Seizing the moment: the EU and India as security partners

Europe's World

Asia & Emerging Economies

Picture of Emil Liden
Emil Liden

Associate Fellow at the Swedish Institute of International Affairs (UI)

Today, the leaders of the European Union and India will meet for a summit via video conference. This summit, like many others, was postponed in March due to the coronavirus. Amidst this pandemic it has become ever clearer that there is a global leadership vacuum. With the combination of China’s rise and the United States’ seeming ambivalence about its global role, there is an underlying logic to stronger EU-India cooperation. Indeed, in the last few years, both have made ambitious joint statements to support a rules-based international order as well as global peace and security.

But when it comes to, for example, concrete EU-India security cooperation, there is little to show for this. Now should be the moment to act. But where to start? As highlighted in a recent policy brief, the EU and India could begin by cooperating in their shared neighbourhood: Africa.

India and Europe have an abiding interest in this continent. Whether it is conflicts fuelling migration, international terrorism or pirates threatening critical trade routes, both parties are affected by African peace and security.

Clearly, contemporary geopolitical developments are also playing a central role in Africa, with major powers competing for influence and partnerships. China’s role is fast increasing as an economic and security actor. While Chinese investment is largely welcomed across the continent, there are fears of ‘debt trap diplomacy’ with African governments taking on large liabilities under opaque arrangements. The threat of being side-lined by China has in part prompted other actors such as the EU, the US, Japan and India to step up their own partnerships with Africa. Combined EU-India efforts could provide the continent with a strong, viable alternative.

The EU and India could use the upcoming summit to set out a Joint Vision for the Indian Ocean

Needless to say, serious security challenges persist in Africa. The fallout from the pandemic might exacerbate existing issues. African countries, especially through the efforts of the African Union, have long invested in the capacity to better deal with these security challenges – “African solutions to African problems.” However, there is still a need for outside support.

There are three areas where the EU and India could make a difference together.

First, the EU and India both have significant, albeit different, experiences of peace support operations in Africa. The EU has conducted several military and civilian missions of its own, while India is the world’s largest troop contributor to UN peacekeeping. If both sides combined efforts, they could boost African capacity by training African personnel. EU funding could also help get important projects off the ground and Indian personnel could be seconded to EU missions.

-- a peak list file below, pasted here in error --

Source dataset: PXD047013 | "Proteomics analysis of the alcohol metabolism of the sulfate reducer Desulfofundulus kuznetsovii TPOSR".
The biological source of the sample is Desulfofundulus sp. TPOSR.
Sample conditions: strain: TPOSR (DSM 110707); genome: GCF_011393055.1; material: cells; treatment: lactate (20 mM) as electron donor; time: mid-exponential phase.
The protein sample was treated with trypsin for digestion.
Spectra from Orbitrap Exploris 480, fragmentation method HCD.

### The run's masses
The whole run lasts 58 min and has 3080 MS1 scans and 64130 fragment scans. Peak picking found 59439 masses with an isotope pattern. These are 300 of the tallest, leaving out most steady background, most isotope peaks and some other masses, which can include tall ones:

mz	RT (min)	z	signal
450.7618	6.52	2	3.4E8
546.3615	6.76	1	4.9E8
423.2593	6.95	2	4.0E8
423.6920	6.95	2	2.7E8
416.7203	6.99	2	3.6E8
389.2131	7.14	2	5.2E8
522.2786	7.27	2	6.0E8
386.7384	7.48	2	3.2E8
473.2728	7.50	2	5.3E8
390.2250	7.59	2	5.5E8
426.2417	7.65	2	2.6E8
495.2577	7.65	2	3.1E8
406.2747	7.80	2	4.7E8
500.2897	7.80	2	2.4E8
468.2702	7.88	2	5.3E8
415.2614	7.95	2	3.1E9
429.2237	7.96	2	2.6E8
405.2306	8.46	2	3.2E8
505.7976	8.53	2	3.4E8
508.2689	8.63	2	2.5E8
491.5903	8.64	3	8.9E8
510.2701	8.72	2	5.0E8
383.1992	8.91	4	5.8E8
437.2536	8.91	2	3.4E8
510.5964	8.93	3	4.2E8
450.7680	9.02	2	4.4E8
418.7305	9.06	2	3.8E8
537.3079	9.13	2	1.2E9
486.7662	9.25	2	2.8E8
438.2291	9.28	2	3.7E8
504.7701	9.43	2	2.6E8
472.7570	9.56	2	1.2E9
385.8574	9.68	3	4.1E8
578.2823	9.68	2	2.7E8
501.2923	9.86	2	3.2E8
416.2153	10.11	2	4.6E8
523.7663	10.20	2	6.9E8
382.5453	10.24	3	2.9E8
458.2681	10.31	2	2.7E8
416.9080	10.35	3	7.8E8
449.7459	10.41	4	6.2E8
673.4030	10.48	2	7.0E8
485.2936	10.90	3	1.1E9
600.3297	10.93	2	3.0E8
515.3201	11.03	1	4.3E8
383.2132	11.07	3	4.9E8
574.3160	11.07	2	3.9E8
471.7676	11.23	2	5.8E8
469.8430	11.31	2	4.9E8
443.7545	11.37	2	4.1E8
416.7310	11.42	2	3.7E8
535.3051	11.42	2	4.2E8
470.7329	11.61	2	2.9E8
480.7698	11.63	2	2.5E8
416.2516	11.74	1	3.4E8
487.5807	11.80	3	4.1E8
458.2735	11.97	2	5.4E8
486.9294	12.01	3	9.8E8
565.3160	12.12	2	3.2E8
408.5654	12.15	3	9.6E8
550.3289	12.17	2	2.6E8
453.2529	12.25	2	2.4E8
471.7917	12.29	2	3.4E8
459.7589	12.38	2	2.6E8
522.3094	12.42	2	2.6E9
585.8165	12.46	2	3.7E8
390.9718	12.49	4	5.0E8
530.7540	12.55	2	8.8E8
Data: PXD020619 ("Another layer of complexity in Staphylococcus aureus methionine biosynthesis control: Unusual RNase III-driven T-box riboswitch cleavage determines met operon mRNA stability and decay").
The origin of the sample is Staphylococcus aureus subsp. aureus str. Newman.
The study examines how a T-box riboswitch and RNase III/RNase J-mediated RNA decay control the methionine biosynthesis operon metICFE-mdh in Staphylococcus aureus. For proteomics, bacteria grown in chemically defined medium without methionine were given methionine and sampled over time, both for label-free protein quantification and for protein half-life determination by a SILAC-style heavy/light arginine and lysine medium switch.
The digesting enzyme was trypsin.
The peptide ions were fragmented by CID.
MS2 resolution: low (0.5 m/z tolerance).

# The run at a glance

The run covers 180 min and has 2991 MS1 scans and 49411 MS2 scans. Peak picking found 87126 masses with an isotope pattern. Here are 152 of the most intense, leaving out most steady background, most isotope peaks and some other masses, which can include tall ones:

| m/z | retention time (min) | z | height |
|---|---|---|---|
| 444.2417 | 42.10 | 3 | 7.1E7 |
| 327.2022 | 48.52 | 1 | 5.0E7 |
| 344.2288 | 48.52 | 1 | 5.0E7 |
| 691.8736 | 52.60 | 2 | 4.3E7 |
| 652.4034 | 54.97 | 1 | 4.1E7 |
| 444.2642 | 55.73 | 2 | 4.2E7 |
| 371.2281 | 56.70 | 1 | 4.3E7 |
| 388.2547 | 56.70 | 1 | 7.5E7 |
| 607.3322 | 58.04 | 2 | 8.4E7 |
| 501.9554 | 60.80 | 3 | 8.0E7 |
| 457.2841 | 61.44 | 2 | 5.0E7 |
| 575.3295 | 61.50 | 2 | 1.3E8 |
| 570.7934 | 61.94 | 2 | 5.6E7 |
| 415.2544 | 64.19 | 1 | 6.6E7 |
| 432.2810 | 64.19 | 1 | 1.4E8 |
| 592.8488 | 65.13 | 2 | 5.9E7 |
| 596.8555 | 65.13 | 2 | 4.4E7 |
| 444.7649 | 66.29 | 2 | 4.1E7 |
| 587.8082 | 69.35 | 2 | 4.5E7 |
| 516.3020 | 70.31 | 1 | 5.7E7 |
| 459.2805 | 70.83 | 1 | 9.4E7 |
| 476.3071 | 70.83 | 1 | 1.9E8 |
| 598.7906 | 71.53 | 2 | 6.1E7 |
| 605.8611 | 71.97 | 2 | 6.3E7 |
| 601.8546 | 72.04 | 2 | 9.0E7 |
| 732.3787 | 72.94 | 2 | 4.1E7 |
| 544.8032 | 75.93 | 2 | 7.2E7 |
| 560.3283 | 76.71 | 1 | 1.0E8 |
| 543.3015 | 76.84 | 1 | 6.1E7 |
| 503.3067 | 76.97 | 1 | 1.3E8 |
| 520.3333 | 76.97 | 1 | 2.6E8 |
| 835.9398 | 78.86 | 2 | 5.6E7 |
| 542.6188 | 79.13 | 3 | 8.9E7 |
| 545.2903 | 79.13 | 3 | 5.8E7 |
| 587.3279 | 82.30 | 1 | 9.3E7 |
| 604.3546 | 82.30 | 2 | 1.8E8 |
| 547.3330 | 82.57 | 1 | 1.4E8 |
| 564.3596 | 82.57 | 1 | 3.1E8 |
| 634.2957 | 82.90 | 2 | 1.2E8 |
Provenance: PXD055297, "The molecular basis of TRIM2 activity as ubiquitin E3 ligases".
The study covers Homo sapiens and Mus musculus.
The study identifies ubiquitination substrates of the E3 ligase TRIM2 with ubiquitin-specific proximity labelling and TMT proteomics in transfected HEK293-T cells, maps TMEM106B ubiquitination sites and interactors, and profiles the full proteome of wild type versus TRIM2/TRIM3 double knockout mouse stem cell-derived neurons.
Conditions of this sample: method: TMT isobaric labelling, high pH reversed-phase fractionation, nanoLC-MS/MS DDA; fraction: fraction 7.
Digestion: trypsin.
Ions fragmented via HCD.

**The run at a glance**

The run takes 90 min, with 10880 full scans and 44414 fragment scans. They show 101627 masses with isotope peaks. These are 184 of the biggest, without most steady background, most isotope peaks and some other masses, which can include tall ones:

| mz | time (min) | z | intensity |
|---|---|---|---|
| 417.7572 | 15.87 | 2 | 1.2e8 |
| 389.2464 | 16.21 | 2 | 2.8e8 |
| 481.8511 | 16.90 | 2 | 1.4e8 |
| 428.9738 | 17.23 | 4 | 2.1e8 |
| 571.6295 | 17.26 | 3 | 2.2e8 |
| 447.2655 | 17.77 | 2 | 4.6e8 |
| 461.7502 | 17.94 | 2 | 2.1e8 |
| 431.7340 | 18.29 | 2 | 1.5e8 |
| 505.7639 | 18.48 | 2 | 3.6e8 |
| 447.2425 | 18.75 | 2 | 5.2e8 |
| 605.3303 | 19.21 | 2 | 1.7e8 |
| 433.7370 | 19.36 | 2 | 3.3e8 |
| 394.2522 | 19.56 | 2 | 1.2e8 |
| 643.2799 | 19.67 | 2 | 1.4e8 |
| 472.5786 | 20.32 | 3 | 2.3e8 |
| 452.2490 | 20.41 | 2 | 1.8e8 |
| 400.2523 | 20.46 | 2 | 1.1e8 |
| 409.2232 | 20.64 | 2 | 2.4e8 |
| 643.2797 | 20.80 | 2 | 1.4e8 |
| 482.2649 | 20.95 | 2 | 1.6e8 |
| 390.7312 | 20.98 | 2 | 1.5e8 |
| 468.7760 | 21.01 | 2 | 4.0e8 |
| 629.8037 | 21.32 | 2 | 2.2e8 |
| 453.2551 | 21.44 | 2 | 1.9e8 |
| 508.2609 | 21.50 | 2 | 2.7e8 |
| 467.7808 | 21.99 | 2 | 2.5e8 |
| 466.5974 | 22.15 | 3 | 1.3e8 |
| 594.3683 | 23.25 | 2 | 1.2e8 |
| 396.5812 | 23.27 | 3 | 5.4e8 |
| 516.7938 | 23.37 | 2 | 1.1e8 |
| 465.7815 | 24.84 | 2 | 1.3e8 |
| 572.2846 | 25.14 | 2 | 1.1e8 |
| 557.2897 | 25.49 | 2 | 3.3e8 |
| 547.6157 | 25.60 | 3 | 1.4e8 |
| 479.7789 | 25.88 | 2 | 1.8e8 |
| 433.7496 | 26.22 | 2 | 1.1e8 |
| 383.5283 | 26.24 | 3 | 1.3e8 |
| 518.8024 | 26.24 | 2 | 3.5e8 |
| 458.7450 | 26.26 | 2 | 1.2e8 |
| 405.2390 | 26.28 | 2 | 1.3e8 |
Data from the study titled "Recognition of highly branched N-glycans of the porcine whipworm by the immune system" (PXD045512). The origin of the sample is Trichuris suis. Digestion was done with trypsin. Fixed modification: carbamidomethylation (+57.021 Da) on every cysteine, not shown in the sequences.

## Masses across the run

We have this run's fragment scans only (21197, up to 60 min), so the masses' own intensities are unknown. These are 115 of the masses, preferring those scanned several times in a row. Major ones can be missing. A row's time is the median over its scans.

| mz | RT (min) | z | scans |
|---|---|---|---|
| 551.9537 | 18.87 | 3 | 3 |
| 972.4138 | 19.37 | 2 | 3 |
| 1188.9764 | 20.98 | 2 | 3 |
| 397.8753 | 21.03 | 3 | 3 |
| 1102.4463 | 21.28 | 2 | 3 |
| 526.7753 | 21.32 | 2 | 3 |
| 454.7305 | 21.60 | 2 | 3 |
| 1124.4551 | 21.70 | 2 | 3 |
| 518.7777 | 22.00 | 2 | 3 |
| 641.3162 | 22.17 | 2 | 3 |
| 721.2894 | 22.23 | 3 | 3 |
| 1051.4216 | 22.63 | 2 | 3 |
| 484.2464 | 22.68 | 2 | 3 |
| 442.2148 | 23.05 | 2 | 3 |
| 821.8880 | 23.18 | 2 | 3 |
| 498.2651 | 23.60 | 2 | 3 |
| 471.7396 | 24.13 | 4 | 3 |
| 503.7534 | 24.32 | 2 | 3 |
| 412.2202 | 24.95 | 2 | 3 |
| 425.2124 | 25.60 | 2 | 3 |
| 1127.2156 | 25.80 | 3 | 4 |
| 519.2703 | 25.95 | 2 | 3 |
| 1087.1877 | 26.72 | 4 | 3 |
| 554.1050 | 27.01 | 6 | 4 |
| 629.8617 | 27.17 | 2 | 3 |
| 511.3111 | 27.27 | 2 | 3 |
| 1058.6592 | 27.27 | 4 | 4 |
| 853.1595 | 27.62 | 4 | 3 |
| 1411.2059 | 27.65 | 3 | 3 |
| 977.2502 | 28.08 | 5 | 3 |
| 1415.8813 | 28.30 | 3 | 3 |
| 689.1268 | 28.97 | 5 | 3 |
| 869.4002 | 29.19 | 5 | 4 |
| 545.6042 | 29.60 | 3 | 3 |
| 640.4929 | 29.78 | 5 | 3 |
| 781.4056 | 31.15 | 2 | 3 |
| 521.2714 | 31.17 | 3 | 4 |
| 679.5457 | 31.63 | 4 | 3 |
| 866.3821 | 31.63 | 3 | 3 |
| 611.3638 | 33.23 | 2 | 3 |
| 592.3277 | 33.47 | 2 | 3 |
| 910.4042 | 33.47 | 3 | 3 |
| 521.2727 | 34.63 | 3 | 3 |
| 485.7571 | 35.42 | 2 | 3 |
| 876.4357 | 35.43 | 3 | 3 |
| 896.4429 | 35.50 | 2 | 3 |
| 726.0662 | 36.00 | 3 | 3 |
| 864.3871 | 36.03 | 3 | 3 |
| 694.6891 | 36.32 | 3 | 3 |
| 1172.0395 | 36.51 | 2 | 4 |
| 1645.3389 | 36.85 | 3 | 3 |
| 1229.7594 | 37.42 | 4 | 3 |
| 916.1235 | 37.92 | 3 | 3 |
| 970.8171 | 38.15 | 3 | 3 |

Second, on and off the coasts of Africa – especially in the Indian Ocean – the EU and India have important vested interests and significant engagement. Here, they could use the upcoming summit to set out a Joint Vision for the Indian Ocean. If they align politically, their collective weight would be significant. They should also ramp up joint anti-piracy cooperation, which they have already started on a small scale. And they should combine efforts to build the capacity of African states along the littoral by training naval officers, coast guards, and customs officials.

Both the EU and India have an interest in offering alternatives

Third, cyber security is an area of growing concern both globally and in Africa. Africa faces many of the same challenges as the rest of the world, such as cybercrime, disinformation, and hate speech online. However, African capacity to deal with these concerns is generally low. Some African governments have turned to China, which is sharing its experience of digital surveillance, raising concern in certain societies.

Again, both the EU and India have an interest in offering alternatives. And African civil society is presumably interested in other options as well. The EU and India share, in broad terms, a commitment to an open, free, and secure cyberspace. Working together they could share know-how to support African institutions and strategies for cyber security. They could also engage in dialogue on issues around security and privacy online, and data regulation.

In sum, joint Indo-EU efforts to build African capacity would make an important contribution to security, while also offering African countries an alternative to partnering with China. Additionally, operational security cooperation could strengthen EU-India political dialogue and increase their strategic partnership in many other areas.

If the EU and India are serious about being partners for security, now is a good time to start, and Africa is a good place to do so.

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